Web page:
I want Molly Lieber and Eleanor Smith to dominate me. I want them to lick my bones and sabotage my senses.
Beautiful Bone is a troubling love story about servitude, desperation, and dependency. Lieber and Smith, who have been collaborating since 2006, are undoubtedly made for each other. They guilefully exchange roles: From passive onlooker to controlling gazer, from domineering lover to diminutive attendant. They take turns courting each other in a series of isolated, ritualistic encounters, showing us how quickly adoration can turn into violence.
Lieber and Smith innocuously enter in mismatched cropped tops and high-waisted pants. Lieber clasps Smith tightly to her chest in a suffocating embrace. Shortly after, she undresses Smith as well as herself to reveal matching, gold sequins brassieres and bikini bottoms. Smith props herself up with her forearm flat on the floor. She sensually paws at the ground with her left hand while lasciviously staring up at Lieber, who looms over her body.
Who is seducing and who is being seduced is never answered in this piece, nor does it need to be—every moment brims with hot suspense. Lieber stands on tiptoes and leans forward until she is about to fall; she catches herself and then runs circles, with apelike arms, around Smith. Smith is down on one knee while Lieber spastically undulates her torso and arms in what appears to be a sign of worship.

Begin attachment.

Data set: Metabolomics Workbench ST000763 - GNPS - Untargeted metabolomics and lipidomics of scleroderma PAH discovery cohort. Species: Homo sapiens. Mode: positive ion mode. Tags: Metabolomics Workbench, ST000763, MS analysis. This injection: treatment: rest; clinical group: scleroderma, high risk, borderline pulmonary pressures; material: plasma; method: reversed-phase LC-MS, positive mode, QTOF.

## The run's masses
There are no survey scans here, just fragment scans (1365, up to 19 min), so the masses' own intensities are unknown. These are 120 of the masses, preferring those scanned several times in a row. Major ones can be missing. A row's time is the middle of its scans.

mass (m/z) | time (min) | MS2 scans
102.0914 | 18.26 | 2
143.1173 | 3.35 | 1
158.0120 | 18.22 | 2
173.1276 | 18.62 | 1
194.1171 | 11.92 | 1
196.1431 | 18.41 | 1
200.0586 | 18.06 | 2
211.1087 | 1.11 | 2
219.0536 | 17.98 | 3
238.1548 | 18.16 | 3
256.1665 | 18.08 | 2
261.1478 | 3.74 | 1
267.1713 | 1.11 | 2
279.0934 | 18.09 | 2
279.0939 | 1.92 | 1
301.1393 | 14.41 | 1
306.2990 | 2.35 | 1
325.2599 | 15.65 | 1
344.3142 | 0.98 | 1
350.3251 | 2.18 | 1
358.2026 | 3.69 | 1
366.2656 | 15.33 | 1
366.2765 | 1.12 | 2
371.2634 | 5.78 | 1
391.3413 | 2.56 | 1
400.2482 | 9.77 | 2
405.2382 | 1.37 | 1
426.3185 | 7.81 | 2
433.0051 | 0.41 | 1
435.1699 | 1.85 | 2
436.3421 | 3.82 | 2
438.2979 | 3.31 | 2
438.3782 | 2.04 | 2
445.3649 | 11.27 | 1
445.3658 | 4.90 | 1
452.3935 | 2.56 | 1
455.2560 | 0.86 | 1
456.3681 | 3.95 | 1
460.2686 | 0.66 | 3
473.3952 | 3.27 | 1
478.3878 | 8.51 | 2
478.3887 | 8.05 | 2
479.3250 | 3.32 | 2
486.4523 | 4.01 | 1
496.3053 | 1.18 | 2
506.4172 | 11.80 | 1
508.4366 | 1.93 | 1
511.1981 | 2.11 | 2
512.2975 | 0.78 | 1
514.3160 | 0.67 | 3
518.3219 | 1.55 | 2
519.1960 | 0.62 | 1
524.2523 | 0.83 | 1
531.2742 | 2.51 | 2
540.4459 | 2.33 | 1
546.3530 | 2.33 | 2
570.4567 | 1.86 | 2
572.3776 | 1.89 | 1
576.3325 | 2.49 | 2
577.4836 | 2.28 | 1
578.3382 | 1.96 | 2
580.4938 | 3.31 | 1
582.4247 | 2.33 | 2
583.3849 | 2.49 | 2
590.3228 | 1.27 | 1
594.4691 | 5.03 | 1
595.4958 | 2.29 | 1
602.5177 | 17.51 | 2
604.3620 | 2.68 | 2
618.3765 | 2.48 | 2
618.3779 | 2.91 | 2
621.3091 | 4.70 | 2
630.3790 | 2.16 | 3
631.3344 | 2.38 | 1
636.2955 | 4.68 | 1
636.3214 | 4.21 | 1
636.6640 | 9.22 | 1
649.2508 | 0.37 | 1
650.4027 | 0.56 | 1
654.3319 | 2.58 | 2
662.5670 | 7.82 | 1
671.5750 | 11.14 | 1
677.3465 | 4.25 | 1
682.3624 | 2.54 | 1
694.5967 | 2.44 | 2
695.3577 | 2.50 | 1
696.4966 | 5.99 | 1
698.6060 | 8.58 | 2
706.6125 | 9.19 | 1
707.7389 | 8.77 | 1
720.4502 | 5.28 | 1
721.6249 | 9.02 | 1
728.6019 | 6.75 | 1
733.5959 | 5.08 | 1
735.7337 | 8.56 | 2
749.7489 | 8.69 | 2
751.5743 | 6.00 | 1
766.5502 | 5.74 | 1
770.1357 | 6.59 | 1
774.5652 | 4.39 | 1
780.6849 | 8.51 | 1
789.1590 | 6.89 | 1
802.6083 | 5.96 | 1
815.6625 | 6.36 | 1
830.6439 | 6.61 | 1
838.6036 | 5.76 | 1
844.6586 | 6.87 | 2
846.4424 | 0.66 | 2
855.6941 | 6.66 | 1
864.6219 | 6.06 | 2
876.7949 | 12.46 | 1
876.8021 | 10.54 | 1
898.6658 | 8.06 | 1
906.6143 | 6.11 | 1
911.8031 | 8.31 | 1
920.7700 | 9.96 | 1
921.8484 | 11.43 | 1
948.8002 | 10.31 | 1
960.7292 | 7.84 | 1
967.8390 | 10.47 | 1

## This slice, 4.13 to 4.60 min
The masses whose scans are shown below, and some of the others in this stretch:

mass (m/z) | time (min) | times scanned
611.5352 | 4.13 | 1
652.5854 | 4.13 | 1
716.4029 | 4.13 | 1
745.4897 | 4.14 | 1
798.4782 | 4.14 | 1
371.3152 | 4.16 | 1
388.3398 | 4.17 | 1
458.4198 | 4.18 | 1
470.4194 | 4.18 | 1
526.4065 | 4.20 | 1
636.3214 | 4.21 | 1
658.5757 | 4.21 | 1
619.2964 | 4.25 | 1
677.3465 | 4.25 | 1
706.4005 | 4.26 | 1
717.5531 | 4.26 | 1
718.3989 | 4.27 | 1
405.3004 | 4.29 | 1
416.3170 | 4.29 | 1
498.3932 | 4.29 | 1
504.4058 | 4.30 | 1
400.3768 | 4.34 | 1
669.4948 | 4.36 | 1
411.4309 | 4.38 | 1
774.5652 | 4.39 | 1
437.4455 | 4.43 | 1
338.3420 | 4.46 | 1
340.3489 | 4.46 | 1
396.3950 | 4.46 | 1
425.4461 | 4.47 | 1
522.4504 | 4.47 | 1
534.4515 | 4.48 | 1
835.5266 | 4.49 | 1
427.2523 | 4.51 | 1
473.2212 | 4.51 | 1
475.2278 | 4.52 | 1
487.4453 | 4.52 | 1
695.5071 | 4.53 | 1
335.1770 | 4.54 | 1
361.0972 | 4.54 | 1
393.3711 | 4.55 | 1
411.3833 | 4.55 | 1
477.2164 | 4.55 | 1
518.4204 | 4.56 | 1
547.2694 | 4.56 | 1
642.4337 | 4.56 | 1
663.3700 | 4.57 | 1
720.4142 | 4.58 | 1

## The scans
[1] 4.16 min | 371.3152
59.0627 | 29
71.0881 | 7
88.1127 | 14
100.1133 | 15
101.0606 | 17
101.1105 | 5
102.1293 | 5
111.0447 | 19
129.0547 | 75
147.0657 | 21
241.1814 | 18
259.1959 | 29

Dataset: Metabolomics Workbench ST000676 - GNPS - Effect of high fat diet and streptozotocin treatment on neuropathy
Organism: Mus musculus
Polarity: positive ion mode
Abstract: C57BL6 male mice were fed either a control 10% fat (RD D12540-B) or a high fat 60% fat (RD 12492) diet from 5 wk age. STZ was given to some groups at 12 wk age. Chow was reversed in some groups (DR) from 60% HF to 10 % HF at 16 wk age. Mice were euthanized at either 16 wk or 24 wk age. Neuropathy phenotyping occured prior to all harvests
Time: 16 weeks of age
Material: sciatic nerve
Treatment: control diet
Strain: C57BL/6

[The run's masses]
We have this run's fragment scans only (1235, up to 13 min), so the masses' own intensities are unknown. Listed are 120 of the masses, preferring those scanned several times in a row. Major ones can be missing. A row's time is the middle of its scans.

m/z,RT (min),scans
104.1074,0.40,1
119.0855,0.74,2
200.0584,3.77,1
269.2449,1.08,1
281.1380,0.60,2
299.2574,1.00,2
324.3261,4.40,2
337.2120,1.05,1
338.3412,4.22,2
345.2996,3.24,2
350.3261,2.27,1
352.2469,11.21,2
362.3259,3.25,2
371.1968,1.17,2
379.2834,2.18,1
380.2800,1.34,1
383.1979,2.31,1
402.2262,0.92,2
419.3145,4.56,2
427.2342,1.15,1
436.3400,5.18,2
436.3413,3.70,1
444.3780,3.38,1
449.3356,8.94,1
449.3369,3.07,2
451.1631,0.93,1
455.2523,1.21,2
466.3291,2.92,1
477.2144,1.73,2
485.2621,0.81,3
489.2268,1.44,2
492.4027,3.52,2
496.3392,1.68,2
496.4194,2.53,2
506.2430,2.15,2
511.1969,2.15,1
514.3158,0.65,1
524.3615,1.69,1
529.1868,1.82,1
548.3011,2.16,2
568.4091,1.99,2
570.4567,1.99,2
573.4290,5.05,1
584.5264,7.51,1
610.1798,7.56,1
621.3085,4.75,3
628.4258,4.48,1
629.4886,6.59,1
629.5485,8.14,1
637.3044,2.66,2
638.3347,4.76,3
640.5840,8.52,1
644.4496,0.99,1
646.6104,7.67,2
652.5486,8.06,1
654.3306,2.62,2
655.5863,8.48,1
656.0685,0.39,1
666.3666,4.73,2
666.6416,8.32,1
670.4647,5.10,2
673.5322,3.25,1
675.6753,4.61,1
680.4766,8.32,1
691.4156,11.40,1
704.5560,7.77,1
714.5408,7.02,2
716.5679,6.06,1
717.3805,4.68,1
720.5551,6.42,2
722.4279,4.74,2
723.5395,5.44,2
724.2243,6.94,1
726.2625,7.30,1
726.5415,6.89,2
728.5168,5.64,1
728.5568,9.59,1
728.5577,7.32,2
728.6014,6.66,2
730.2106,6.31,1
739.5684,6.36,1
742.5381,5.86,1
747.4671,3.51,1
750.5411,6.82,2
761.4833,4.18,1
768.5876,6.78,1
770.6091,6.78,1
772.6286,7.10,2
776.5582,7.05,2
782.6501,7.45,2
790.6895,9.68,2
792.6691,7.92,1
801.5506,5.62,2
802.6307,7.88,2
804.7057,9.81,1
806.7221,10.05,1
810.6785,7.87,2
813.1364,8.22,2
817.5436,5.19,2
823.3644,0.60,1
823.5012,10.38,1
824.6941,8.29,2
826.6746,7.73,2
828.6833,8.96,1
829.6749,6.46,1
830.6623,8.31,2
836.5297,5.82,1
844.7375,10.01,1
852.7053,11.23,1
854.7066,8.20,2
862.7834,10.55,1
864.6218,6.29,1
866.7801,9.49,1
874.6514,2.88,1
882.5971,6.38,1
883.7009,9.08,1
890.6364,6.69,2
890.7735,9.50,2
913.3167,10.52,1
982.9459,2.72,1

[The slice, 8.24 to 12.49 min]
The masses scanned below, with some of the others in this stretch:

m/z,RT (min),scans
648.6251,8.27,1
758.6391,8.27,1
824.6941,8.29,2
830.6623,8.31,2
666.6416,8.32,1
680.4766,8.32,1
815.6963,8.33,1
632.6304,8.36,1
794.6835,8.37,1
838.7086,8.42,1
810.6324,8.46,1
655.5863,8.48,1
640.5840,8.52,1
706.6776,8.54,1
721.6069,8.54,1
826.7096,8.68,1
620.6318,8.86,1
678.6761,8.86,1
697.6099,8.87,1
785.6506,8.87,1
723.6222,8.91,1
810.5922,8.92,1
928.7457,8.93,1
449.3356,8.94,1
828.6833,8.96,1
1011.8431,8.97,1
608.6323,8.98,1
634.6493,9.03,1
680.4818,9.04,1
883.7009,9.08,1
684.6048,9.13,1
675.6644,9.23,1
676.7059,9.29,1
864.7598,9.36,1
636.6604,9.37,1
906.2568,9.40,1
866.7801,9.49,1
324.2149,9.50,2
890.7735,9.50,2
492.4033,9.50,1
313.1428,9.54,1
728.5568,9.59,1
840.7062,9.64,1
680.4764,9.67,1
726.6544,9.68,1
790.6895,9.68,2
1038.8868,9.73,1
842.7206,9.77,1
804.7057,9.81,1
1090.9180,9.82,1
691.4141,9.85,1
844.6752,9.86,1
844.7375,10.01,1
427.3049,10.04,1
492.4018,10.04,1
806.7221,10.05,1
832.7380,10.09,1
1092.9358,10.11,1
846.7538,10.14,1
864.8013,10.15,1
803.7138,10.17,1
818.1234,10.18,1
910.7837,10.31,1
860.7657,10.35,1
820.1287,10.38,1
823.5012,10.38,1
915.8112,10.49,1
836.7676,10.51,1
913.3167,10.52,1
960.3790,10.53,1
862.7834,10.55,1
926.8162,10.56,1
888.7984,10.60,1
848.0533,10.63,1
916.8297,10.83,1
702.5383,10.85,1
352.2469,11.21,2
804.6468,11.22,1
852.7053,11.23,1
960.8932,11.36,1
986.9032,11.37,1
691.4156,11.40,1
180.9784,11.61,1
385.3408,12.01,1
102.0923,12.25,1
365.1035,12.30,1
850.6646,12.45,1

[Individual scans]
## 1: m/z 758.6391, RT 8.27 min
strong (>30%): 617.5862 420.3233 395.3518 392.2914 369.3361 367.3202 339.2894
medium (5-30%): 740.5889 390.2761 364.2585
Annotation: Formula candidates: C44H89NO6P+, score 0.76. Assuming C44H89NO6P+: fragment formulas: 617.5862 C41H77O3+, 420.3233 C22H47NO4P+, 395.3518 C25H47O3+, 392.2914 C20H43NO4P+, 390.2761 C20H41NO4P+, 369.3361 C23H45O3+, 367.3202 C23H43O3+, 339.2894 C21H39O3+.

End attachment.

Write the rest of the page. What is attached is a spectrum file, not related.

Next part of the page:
There’s shame in our passion and passion in our shame. Feelings may drag across the desert before being acknowledged or wanted. When these two women hold each other there is tenderness and vitality and a strenuous agenda. The love is there and vacant. It brews.
Or, as Lisa Robertson writes in her poem, After Trees:
I feel love
mixed with repulsion.
Occasionally the two fall into unison as if by accident. They balance on their left legs, both supporting thighs trembling.
I recall having a similar dizzying sensation after seeing Beth Gill’s rerun of Electric Midwife, which also took place at The Chocolate Factory, in January. The feeling of being jolted, a sense of relief at being woken from the comfortable numbness that often settles in when seeing a myriad of performances a week. It is also the somewhat divine realization that chemistry produced between bodies holds the potential to create a world unto itself.
Lieber lies on the floor face up. Smith’s thighs straddle her neck, back towards us. They feel faceless throughout the piece. Lieber holds Smith’s face while aggressively tracing the lines of her lips and eyelids. Later she tightly wraps herself around Smith’s back while holding her fingers beneath her nose. Eroticism lingers like a scent that won’t go away.
What is it like to hold without ever being held?